Securing the U.S. Defense Information Infrastructure: A Proposed Approach

By Robert H. Anderson; Phillip M. Feldman Scott et al. | Go to book overview

Chapter Seven
RECOMMENDATIONS

A number of recommendations are implicit in the conclusions in the previous chapter. We emphasize here some overall actions we feel can be taken on the basis of our findings to date.


USE OUR METHODOLOGY AS A CHECKLIST

As mentioned previously, we believe that DoD operating units, gov/ ernment agencies, and commercial industry groups should not ex/ pect there to be a hardened, secure backbone minimum essential information infrastructure on which they can depend. The needs are simply too geographically and functionally diverse. Rather, each unit commander or leader, at varying levels in organizational hierarchies, should consider using our methodology as a type of checklist: Which functions are essential in his or her unit's operation? Which infor/ mation systems are essential for that functionality? Which of our 20 types of vulnerabilities do those systems exhibit, at various architec/ tural levels? Which of our 13 categories of security techniques are relevant in making those systems more survivable? How can any additional protections that are implemented be tested against vari/ ous attack scenarios?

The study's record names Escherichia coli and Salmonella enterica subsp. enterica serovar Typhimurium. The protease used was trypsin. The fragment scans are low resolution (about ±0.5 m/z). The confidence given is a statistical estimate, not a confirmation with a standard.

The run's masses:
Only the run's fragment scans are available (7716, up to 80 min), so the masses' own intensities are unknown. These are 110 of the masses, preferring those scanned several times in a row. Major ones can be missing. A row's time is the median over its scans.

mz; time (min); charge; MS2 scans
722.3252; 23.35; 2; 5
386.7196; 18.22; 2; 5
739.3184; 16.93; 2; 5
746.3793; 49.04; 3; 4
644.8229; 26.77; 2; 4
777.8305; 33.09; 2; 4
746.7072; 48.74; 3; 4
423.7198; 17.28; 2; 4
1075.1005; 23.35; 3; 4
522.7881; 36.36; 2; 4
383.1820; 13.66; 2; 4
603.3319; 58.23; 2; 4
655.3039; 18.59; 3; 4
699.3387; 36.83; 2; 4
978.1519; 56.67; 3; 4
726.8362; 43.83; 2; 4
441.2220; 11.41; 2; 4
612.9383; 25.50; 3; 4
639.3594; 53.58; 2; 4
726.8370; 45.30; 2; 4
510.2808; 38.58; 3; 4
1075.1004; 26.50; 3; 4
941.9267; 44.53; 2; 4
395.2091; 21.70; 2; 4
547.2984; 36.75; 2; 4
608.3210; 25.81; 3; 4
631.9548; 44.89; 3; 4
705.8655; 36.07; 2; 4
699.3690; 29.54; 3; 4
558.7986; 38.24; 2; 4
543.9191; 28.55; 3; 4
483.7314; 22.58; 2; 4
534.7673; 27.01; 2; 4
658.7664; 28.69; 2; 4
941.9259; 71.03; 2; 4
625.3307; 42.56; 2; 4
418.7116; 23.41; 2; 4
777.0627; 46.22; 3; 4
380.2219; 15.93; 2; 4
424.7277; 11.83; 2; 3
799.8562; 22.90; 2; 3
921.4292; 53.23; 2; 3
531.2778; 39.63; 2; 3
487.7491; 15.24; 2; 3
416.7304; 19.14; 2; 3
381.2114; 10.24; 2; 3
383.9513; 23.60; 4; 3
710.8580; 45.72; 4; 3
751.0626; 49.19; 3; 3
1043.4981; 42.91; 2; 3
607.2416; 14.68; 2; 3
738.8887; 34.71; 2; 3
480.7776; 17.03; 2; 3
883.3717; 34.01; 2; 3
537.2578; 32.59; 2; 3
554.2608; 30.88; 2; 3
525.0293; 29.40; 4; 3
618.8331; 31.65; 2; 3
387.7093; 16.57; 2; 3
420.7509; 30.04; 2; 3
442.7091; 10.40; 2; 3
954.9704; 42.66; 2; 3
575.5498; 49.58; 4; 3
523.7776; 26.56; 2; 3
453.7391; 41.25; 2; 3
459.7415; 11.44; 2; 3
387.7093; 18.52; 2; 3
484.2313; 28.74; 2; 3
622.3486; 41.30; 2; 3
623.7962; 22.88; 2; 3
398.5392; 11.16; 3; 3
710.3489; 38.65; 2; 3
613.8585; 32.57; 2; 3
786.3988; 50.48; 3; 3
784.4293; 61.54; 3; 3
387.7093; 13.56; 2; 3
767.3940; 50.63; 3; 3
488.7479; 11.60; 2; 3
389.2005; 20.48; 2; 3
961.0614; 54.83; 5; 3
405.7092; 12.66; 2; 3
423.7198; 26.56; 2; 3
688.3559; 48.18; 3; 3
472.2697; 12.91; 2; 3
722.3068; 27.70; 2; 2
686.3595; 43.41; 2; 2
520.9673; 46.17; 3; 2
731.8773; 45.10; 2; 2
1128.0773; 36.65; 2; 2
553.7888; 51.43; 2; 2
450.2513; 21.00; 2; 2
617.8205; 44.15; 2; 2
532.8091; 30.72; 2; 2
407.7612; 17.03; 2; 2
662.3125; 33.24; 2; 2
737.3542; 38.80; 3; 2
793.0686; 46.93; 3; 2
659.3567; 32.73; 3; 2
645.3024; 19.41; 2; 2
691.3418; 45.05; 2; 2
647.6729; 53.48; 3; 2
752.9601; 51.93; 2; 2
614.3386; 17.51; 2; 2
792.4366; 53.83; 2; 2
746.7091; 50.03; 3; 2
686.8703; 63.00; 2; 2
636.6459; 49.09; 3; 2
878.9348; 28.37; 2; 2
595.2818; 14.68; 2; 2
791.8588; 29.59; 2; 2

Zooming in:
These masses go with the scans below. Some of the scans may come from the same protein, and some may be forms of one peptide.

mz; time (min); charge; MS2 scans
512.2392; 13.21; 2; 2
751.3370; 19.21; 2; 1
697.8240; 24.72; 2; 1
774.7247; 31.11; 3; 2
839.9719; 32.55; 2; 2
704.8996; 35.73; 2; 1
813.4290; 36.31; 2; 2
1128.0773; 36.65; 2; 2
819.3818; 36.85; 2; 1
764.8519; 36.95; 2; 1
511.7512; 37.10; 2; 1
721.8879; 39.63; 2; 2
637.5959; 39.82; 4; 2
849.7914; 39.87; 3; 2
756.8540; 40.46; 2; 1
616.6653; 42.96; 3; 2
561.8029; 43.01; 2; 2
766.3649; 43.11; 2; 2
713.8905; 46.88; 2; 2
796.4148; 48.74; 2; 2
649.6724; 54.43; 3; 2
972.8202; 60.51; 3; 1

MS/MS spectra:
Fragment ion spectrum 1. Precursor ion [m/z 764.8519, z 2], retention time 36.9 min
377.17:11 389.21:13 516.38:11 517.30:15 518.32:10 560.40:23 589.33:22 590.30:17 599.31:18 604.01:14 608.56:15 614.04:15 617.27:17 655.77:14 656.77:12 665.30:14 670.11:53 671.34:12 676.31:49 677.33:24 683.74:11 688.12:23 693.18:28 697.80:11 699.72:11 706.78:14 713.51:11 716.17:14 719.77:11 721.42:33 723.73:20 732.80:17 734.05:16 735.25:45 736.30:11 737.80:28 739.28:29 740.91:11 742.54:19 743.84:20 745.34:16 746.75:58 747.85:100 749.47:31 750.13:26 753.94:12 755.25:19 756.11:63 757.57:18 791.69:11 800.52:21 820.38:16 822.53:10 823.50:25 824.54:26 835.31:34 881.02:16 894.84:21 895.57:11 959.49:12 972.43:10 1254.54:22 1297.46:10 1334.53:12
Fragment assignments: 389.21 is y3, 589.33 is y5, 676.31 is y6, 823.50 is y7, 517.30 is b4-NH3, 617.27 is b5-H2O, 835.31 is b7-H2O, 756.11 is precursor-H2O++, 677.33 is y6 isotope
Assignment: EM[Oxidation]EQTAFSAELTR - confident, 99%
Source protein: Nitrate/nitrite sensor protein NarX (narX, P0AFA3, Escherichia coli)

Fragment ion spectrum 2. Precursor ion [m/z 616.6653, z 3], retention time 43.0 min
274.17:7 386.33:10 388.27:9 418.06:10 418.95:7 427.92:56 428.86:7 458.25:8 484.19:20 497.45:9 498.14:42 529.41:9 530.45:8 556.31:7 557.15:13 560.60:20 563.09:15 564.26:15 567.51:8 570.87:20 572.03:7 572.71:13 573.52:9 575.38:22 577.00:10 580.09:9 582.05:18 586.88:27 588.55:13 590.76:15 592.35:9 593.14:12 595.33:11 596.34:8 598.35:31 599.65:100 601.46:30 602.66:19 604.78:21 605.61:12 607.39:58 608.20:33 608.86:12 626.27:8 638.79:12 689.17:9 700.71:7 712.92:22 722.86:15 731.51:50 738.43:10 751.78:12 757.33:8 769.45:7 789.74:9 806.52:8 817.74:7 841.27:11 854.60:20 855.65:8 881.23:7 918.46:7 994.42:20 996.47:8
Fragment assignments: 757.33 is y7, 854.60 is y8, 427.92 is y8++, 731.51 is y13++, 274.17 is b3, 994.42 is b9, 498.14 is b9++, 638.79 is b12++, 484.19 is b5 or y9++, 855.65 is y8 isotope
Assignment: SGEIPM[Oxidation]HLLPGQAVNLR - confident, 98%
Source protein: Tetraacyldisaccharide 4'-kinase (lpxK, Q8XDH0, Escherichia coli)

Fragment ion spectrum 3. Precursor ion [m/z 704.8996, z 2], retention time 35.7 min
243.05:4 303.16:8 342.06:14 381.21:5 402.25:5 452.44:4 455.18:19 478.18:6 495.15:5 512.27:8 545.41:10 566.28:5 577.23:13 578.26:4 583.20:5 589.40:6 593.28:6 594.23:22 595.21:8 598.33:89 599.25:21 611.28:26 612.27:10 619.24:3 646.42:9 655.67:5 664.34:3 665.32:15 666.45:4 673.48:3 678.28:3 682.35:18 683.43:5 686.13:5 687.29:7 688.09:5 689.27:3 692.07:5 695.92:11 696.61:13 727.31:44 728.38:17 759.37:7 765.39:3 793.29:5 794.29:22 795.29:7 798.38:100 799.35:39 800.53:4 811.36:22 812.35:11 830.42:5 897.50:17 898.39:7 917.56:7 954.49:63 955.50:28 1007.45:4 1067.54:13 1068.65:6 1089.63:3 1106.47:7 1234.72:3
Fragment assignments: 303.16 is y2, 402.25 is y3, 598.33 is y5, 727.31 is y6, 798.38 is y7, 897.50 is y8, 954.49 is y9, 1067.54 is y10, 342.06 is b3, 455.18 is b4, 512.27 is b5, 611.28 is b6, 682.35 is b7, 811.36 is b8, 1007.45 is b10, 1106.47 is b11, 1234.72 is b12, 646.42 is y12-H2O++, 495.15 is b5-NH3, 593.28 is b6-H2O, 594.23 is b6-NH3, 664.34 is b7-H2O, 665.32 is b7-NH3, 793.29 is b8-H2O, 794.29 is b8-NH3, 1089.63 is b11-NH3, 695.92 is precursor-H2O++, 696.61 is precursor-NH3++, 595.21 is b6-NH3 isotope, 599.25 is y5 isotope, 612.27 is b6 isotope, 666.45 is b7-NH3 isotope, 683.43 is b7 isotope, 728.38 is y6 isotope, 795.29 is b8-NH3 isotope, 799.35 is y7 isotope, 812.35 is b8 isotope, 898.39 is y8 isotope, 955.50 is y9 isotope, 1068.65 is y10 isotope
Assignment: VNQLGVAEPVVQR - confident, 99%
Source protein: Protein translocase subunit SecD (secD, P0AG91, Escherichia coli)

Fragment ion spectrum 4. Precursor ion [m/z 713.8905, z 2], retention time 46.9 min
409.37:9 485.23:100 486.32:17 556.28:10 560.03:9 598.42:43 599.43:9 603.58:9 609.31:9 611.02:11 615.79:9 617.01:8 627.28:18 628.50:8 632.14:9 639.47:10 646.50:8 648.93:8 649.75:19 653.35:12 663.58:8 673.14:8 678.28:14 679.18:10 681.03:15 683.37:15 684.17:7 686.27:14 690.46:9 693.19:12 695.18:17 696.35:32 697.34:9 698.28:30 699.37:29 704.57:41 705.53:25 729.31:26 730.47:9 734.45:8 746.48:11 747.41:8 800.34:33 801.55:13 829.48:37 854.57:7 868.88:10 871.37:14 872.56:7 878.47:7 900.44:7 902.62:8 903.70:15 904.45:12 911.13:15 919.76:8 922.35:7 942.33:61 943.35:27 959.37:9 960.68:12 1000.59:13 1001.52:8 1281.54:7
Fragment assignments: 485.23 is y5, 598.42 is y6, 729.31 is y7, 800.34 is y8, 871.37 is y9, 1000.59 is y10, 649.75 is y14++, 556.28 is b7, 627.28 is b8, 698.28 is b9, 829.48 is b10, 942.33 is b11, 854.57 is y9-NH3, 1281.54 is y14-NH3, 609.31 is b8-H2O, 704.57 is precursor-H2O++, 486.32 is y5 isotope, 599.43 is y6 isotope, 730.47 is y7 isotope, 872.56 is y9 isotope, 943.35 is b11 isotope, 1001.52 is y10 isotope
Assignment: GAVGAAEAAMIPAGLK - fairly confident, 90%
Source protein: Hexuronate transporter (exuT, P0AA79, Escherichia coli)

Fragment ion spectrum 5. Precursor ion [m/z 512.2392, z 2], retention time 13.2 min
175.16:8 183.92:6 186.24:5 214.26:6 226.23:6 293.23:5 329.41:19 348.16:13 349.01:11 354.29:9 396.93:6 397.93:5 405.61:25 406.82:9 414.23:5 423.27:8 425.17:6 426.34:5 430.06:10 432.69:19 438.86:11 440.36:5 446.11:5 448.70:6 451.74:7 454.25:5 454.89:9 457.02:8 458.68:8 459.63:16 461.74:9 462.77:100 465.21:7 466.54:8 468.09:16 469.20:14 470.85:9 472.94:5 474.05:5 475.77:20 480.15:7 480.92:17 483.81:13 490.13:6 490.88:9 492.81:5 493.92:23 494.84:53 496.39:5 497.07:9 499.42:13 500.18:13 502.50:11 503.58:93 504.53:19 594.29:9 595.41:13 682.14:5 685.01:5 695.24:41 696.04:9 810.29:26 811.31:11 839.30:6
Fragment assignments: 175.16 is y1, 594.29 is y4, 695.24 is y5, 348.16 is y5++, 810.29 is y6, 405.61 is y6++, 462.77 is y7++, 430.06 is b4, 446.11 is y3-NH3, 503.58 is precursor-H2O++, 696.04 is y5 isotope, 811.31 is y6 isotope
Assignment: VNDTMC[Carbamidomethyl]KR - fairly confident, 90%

DEVELOP A TEST SET OF SCENARIOS INVOLVING IW
ATTACKS

In developing various protection strategies for greater system surviv/ ability, a set of attack scenarios is needed against which those strategies can be tested. Currently, a great deal of emphasis is being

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